The Dawn of Reality Education is the story of my experience at Creative Live in Seattle in late April 2015 as part of a 10 person live studio audience for a series of 30 HD web-based broadcasts, live and recorded. The course was on travel hacking, taught by Chris Guillebeau and Stephanie Zito, two of the most traveled individuals in the world. The subject matter was amazing but Creative Live as a platform really got my attention as an educational platform that I had somehow missed.
I was one of 13 individuals who were part of a Jeffersonian dinner last week. What is a Jeffersonian dinner you ask? It's an excellent question that I didn't know the answer to until I was invited to one. Suffice it to say it was lots of fun, a truly great experience and the basis of a number of very interesting new acquaintances in my fellow diners. The subject was education.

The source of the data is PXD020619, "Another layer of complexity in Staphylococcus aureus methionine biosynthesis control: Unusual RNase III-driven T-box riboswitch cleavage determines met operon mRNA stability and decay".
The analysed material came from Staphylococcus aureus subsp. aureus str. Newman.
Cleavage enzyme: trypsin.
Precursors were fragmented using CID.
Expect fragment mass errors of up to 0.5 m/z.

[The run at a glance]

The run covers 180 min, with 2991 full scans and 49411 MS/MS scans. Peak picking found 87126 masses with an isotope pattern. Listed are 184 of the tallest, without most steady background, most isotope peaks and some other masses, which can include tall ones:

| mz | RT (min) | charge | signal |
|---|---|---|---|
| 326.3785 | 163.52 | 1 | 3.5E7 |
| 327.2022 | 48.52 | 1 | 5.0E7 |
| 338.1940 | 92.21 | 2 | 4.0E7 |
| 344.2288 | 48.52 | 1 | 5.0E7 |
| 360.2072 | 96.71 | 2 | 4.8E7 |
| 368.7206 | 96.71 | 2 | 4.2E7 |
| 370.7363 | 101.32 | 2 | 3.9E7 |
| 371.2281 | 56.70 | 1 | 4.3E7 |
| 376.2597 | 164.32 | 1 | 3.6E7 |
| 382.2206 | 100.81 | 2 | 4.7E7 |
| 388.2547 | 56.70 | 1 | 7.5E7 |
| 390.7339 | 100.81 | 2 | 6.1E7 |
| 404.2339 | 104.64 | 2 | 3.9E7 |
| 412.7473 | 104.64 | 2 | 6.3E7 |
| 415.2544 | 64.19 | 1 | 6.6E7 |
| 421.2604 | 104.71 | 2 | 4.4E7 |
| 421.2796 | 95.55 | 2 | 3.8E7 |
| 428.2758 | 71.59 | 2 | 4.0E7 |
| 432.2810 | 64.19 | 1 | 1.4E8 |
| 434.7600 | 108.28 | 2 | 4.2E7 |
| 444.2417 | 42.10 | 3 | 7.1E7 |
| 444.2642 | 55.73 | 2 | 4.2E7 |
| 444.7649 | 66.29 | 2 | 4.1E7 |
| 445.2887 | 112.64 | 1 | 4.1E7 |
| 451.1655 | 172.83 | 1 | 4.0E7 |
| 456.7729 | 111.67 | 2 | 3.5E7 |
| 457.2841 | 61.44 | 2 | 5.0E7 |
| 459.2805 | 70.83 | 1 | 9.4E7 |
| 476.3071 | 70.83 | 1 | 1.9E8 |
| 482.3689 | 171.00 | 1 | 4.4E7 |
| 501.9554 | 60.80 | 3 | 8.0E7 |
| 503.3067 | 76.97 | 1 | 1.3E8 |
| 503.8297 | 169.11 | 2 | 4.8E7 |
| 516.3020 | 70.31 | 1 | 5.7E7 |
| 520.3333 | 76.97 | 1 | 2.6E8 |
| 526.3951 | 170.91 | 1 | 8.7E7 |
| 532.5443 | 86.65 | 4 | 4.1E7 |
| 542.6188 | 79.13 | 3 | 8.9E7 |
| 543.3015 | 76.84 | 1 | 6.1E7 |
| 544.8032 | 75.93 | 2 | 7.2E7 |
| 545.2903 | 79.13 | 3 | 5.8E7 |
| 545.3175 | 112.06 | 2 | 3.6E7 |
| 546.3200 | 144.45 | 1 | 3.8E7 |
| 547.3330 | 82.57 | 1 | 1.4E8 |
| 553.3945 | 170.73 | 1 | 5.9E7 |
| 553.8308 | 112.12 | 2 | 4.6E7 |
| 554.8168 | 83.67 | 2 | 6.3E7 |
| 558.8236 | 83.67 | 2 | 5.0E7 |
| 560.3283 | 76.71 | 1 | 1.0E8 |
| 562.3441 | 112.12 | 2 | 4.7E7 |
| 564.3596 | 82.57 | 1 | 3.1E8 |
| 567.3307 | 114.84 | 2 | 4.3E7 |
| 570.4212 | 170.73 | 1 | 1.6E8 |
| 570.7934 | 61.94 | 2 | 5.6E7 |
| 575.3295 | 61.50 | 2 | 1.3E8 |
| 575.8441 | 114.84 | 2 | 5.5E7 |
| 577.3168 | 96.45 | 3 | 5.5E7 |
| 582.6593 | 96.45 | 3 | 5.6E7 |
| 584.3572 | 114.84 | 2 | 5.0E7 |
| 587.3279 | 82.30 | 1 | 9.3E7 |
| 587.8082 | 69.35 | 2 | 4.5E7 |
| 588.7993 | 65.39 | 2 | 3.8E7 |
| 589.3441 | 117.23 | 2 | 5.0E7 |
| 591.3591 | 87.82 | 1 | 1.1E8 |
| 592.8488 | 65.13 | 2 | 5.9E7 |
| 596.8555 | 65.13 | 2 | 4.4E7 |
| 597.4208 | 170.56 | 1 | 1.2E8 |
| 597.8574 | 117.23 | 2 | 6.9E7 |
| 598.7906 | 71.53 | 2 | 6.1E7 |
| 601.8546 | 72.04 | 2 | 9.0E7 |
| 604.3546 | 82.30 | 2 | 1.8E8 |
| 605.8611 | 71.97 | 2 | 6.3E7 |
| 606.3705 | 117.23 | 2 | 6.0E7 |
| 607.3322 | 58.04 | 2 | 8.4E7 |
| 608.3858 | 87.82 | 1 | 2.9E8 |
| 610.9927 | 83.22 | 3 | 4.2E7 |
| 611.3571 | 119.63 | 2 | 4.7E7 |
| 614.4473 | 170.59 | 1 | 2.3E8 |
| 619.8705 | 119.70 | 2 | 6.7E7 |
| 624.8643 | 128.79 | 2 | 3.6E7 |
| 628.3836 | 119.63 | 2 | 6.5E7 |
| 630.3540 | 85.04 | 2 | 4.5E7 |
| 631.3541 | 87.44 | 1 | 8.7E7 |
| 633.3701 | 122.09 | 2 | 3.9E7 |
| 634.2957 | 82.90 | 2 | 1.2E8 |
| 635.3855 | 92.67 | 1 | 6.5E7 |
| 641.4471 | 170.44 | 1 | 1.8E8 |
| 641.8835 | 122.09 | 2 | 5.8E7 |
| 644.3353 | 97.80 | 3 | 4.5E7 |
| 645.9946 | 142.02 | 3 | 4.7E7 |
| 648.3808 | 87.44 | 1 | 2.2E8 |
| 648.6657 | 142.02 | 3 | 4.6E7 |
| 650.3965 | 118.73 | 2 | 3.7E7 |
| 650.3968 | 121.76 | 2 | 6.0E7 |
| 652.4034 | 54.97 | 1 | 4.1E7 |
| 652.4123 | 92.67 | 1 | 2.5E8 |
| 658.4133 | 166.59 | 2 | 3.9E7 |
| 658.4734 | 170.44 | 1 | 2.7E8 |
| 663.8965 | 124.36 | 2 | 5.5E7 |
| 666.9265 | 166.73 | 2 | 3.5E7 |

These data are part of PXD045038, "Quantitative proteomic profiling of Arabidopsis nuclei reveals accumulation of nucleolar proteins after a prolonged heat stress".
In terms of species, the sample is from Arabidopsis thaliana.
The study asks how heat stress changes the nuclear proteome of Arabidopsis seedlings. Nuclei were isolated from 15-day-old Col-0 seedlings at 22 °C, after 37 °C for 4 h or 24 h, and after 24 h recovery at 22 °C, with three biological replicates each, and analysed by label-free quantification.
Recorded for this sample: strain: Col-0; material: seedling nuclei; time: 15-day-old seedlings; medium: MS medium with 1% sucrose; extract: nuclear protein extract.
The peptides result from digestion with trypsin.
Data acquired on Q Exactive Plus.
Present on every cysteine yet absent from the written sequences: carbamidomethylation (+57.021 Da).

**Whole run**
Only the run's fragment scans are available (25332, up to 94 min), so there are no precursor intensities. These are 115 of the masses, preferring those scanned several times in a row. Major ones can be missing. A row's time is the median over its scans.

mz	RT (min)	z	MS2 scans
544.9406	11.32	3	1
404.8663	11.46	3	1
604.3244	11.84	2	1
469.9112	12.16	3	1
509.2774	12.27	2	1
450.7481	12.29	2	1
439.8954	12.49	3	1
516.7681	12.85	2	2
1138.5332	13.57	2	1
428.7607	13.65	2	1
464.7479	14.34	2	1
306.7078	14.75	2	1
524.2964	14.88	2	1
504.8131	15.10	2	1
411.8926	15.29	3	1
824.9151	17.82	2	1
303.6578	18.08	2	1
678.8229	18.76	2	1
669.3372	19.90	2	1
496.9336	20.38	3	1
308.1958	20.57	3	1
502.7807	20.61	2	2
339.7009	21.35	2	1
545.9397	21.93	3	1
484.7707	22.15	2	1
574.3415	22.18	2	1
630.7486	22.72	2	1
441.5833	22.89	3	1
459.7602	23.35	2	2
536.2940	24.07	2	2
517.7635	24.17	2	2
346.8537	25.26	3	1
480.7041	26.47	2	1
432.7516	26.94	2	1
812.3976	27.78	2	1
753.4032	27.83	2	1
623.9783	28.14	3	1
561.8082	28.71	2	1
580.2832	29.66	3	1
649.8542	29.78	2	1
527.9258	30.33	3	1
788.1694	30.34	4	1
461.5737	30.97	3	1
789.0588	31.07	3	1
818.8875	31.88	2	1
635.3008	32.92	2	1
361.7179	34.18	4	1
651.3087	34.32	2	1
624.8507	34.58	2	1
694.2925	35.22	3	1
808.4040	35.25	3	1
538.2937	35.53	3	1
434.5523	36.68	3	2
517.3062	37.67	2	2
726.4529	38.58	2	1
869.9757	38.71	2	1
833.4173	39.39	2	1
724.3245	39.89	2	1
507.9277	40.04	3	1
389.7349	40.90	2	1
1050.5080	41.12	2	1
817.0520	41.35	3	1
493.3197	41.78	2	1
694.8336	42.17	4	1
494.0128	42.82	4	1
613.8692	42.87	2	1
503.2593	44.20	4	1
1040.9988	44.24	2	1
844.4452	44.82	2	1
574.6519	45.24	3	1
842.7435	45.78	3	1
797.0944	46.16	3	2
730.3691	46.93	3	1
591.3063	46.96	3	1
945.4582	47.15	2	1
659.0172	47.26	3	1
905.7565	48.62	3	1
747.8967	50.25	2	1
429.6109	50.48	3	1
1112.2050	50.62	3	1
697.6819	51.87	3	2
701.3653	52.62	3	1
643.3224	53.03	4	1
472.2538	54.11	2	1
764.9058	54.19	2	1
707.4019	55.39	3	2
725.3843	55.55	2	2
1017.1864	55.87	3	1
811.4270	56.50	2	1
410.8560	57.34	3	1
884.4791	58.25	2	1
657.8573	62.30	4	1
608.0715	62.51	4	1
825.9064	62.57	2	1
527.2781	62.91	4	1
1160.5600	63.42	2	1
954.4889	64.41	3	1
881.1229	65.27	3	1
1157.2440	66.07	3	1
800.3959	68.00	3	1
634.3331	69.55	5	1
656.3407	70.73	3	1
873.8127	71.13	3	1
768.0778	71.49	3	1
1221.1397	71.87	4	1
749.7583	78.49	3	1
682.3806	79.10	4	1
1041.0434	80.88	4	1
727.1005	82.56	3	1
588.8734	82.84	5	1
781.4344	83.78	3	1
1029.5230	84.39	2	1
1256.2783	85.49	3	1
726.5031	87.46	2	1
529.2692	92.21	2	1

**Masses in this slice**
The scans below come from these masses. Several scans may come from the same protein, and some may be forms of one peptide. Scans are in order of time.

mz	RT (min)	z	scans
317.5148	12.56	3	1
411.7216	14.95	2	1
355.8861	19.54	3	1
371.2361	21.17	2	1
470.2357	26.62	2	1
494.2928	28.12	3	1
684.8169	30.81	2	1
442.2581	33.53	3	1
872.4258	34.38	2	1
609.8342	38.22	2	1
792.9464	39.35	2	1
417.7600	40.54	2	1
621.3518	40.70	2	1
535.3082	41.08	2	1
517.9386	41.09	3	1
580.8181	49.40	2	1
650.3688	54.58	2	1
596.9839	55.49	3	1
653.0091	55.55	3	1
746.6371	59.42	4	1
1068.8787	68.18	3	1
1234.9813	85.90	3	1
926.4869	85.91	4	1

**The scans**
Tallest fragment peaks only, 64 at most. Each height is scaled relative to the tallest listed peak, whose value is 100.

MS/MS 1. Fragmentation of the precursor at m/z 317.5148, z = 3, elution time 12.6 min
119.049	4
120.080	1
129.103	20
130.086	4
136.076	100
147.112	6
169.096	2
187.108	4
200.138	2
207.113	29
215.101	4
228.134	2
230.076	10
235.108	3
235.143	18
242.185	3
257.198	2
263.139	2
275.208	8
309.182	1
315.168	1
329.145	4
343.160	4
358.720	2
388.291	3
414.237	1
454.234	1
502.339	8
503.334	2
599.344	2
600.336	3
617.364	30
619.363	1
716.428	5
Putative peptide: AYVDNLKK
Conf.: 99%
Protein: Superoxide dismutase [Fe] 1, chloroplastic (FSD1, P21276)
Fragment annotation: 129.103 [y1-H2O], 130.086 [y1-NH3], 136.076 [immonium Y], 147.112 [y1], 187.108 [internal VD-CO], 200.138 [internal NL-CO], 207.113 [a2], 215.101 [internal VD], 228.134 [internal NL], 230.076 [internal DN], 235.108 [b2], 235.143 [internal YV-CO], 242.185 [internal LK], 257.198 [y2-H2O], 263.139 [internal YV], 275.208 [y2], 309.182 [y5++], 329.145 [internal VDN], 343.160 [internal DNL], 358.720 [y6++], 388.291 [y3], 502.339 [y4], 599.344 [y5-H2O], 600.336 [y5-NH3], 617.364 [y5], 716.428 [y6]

The NY Times Editorial Board ran a piece in last Sunday's Review section asking the question "who says math has to be boring?" The premise of the article was that American students are bored by math, science and engineering and even though they buy smartphones and tablets they don't pursue the skills necessary to build them. The high points of the article were that we need: 1. a more flexible curriculum; 2. earlier exposure to numbers; 3. better teacher preparation; 4. experience in the real world. All good thoughts. However, after I read all of it and reflected on it for a while, I finally shook my head and said to myself, "Really?"